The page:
Automotive companies currently in the race to develop self-driving cars may be zealously committed to perfecting the technology, but a 2018 study revealed that most drivers are having second thoughts about taking their eyes off the road and their hands off the wheel.
Conducted by Cox Automotive in May, the Evolution of Mobility Study on Autonomous Vehicles showed that 84% of respondents "want the option to drive themselves even in a self-driving vehicle,” while the remaining 16% said they'd be fine with the car doing its own thing at all times. Fewer respondents likewise believe that roads "would be safer if all vehicles were fully autonomous" than if they were driver-operated, with the number going down by 18 percentage points in the last two years.
What's more, 49% of respondents said they "would never buy a Level 5 vehicle." Level 5, aka full automation, is the highest of the six levels of autonomous driving as defined by the Society of Automotive Engineers; on the opposite end is Level 0, in which the driver alone is responsible for vehicle operation.
Among Generation Z (ages 12 to 22) and millennial (ages 23 to 36) participants, only 48% and 39%, respectively, were against purchasing a Level 5 vehicle. It appears that millennials are thus the most accepting of fully automated motoring out of all the age groups—but in another survey, conducted by the American Automobile Association (AAA) also in May, 64% of millennial respondents were afraid to ride in a Level 5 vehicle, from just 49% in late 2017.
AAA's report attributes this shift to "high-profile incidents involving autonomous vehicle technologies," namely, the Uber self-driving car incident that resulted in the death of a pedestrian in March. Following the accident, 73% of AAA's survey participants said they "would be too afraid to ride in a fully self-driving vehicle," up from 63% in 2017.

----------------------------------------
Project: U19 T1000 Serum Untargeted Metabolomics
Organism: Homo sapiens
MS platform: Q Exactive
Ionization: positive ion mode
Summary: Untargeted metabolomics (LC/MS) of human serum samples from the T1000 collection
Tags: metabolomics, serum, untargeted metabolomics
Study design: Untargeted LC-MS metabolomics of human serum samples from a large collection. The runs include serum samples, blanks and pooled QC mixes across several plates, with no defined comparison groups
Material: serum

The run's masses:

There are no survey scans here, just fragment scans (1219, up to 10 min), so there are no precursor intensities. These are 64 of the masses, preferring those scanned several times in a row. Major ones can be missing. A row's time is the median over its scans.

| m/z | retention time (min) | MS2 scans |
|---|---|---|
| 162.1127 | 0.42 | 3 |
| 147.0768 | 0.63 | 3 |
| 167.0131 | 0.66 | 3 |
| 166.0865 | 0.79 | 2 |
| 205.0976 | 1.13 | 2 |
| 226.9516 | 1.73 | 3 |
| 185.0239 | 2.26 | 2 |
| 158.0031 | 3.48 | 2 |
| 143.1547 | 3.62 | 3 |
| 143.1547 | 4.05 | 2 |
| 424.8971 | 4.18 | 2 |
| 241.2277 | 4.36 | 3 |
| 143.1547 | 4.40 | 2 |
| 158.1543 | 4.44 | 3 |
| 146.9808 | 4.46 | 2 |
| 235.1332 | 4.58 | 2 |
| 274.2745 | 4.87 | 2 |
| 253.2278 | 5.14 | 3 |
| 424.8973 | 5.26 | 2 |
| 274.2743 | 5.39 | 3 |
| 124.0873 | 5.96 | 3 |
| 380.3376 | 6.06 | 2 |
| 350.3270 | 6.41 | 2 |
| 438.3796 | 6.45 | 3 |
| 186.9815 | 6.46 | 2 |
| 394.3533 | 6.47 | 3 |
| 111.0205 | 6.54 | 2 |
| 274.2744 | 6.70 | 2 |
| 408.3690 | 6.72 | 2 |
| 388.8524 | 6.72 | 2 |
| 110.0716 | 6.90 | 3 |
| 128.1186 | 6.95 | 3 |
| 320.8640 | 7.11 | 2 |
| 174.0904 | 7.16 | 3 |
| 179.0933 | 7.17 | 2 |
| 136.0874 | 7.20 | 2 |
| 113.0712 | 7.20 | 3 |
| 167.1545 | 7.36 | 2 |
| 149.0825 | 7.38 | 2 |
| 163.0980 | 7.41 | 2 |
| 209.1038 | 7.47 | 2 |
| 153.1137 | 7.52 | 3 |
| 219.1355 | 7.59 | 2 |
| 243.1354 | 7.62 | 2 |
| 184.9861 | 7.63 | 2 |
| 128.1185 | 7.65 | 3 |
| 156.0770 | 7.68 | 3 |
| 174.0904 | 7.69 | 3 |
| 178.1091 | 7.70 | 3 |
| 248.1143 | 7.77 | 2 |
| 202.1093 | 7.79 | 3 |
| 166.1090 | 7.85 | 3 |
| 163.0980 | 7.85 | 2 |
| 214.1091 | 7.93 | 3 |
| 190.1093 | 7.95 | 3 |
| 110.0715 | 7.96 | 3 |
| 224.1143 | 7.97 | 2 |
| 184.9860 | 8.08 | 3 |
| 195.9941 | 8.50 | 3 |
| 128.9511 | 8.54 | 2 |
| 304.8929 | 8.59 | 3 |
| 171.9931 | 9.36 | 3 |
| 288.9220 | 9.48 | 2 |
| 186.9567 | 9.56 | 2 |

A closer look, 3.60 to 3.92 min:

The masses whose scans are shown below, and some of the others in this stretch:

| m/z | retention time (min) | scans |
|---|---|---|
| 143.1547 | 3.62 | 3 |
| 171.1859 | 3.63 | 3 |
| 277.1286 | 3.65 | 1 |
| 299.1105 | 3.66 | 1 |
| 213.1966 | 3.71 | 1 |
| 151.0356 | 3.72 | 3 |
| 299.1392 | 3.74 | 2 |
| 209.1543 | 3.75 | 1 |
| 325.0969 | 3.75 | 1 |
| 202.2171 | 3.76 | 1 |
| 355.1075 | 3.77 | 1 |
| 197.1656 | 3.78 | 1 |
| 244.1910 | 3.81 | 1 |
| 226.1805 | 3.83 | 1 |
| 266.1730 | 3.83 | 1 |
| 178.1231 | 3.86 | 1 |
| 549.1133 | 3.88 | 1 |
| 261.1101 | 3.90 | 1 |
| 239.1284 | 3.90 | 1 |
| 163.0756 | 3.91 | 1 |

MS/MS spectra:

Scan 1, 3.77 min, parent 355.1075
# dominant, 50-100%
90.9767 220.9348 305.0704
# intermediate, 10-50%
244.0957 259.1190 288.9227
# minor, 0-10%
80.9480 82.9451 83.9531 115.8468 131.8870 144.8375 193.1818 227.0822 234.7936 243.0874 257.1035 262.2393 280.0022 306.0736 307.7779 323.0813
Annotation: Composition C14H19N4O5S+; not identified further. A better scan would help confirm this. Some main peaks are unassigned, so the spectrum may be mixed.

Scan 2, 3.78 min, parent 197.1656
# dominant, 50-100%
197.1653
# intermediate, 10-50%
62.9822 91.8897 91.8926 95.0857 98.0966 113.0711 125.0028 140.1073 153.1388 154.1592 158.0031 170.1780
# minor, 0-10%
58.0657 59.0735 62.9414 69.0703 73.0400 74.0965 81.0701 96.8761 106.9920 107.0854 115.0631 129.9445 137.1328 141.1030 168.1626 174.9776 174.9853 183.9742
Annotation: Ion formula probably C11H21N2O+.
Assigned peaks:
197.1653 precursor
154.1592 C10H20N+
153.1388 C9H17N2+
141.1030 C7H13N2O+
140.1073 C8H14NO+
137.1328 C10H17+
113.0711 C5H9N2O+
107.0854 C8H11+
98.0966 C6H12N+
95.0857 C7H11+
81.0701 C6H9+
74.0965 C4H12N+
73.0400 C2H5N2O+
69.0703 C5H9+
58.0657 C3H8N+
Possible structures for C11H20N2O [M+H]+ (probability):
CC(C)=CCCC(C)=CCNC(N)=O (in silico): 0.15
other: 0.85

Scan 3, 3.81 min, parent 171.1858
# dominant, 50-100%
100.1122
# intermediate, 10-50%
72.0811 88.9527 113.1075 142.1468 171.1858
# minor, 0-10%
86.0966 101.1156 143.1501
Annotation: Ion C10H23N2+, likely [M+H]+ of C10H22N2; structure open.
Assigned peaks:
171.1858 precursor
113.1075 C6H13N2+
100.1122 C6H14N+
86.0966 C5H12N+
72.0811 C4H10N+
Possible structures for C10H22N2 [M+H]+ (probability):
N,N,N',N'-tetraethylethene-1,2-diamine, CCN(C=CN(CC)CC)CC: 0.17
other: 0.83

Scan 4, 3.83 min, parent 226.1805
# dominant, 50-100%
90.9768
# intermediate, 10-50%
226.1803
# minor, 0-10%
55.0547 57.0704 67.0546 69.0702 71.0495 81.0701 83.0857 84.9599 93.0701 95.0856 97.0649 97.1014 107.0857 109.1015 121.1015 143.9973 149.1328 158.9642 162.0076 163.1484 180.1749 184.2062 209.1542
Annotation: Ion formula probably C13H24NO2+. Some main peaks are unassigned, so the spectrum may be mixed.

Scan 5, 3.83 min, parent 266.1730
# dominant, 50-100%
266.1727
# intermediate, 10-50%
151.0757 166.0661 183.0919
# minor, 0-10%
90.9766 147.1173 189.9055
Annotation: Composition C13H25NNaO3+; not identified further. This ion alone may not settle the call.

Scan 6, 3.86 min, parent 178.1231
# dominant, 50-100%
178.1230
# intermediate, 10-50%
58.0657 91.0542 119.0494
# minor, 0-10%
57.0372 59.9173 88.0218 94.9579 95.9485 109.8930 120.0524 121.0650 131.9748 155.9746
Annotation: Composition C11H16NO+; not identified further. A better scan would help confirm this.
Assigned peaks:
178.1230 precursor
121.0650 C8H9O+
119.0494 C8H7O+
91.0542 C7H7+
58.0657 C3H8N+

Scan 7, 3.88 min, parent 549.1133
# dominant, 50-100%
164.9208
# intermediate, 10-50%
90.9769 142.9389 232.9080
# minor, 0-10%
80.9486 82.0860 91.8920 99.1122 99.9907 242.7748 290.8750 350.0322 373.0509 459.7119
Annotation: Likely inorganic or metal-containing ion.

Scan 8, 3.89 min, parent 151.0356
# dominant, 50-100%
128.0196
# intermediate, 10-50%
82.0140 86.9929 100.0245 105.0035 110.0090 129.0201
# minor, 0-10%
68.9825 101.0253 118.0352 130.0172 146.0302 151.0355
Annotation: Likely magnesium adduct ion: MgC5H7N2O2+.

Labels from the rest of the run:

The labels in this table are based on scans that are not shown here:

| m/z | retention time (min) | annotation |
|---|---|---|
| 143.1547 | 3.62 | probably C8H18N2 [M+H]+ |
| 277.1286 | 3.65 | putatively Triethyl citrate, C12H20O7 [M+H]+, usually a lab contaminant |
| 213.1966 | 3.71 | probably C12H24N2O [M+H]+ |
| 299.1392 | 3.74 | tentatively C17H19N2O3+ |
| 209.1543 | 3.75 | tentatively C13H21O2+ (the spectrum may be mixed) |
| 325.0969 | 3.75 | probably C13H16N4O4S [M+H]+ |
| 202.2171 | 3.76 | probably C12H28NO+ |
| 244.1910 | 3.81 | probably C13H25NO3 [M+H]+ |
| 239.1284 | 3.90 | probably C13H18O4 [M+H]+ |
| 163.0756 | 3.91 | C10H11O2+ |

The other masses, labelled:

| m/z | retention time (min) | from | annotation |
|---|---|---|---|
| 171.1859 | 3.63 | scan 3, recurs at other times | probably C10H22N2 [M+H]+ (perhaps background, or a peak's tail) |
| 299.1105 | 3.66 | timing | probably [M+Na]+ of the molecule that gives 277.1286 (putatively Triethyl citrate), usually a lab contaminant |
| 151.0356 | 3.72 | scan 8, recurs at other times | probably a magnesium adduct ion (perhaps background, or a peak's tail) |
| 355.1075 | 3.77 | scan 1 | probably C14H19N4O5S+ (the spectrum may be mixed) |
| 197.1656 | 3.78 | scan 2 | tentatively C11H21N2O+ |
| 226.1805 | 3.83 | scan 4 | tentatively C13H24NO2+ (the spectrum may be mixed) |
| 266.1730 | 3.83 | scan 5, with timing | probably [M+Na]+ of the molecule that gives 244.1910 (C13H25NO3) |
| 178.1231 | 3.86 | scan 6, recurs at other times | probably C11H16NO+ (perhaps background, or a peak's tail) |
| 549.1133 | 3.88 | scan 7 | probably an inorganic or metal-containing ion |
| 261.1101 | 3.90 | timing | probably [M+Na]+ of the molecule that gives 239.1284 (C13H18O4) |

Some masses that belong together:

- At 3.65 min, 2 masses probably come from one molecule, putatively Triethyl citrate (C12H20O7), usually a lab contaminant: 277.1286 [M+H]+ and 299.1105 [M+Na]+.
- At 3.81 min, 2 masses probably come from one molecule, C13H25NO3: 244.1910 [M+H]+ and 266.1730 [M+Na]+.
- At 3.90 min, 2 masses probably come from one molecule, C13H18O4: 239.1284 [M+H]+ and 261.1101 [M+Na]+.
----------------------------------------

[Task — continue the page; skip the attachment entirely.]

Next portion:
Despite this, 54% of respondents in Cox Automotive's study believe that semi-autonomous features—particularly collision-warning and collision-avoidance systems—make them better drivers. Classified mainly as Level 2, these are found on most current models, and are now preferred over Level 4 autonomous-driving technologies that consumers said they wanted two years ago.
The study concludes that these changes in consumer perception doesn't mean that road users have developed a total distrust for self-driving cars—instead, they are reassessing these vehicles based on what they've come to learn about automated driving systems.
"There is a major opportunity, and a real need, for automakers and mobility providers to help educate consumers and further guide autonomous vehicles in their development," said Joe George, president of Cox Automotive Mobility Solutions Group. "Autonomous safety feature adoption will be critical in creating future autonomous technology advocates.”
In a suitable environment (i.e., in another country), would you be willing to participate in a real-world test of fully self-driving vehicles?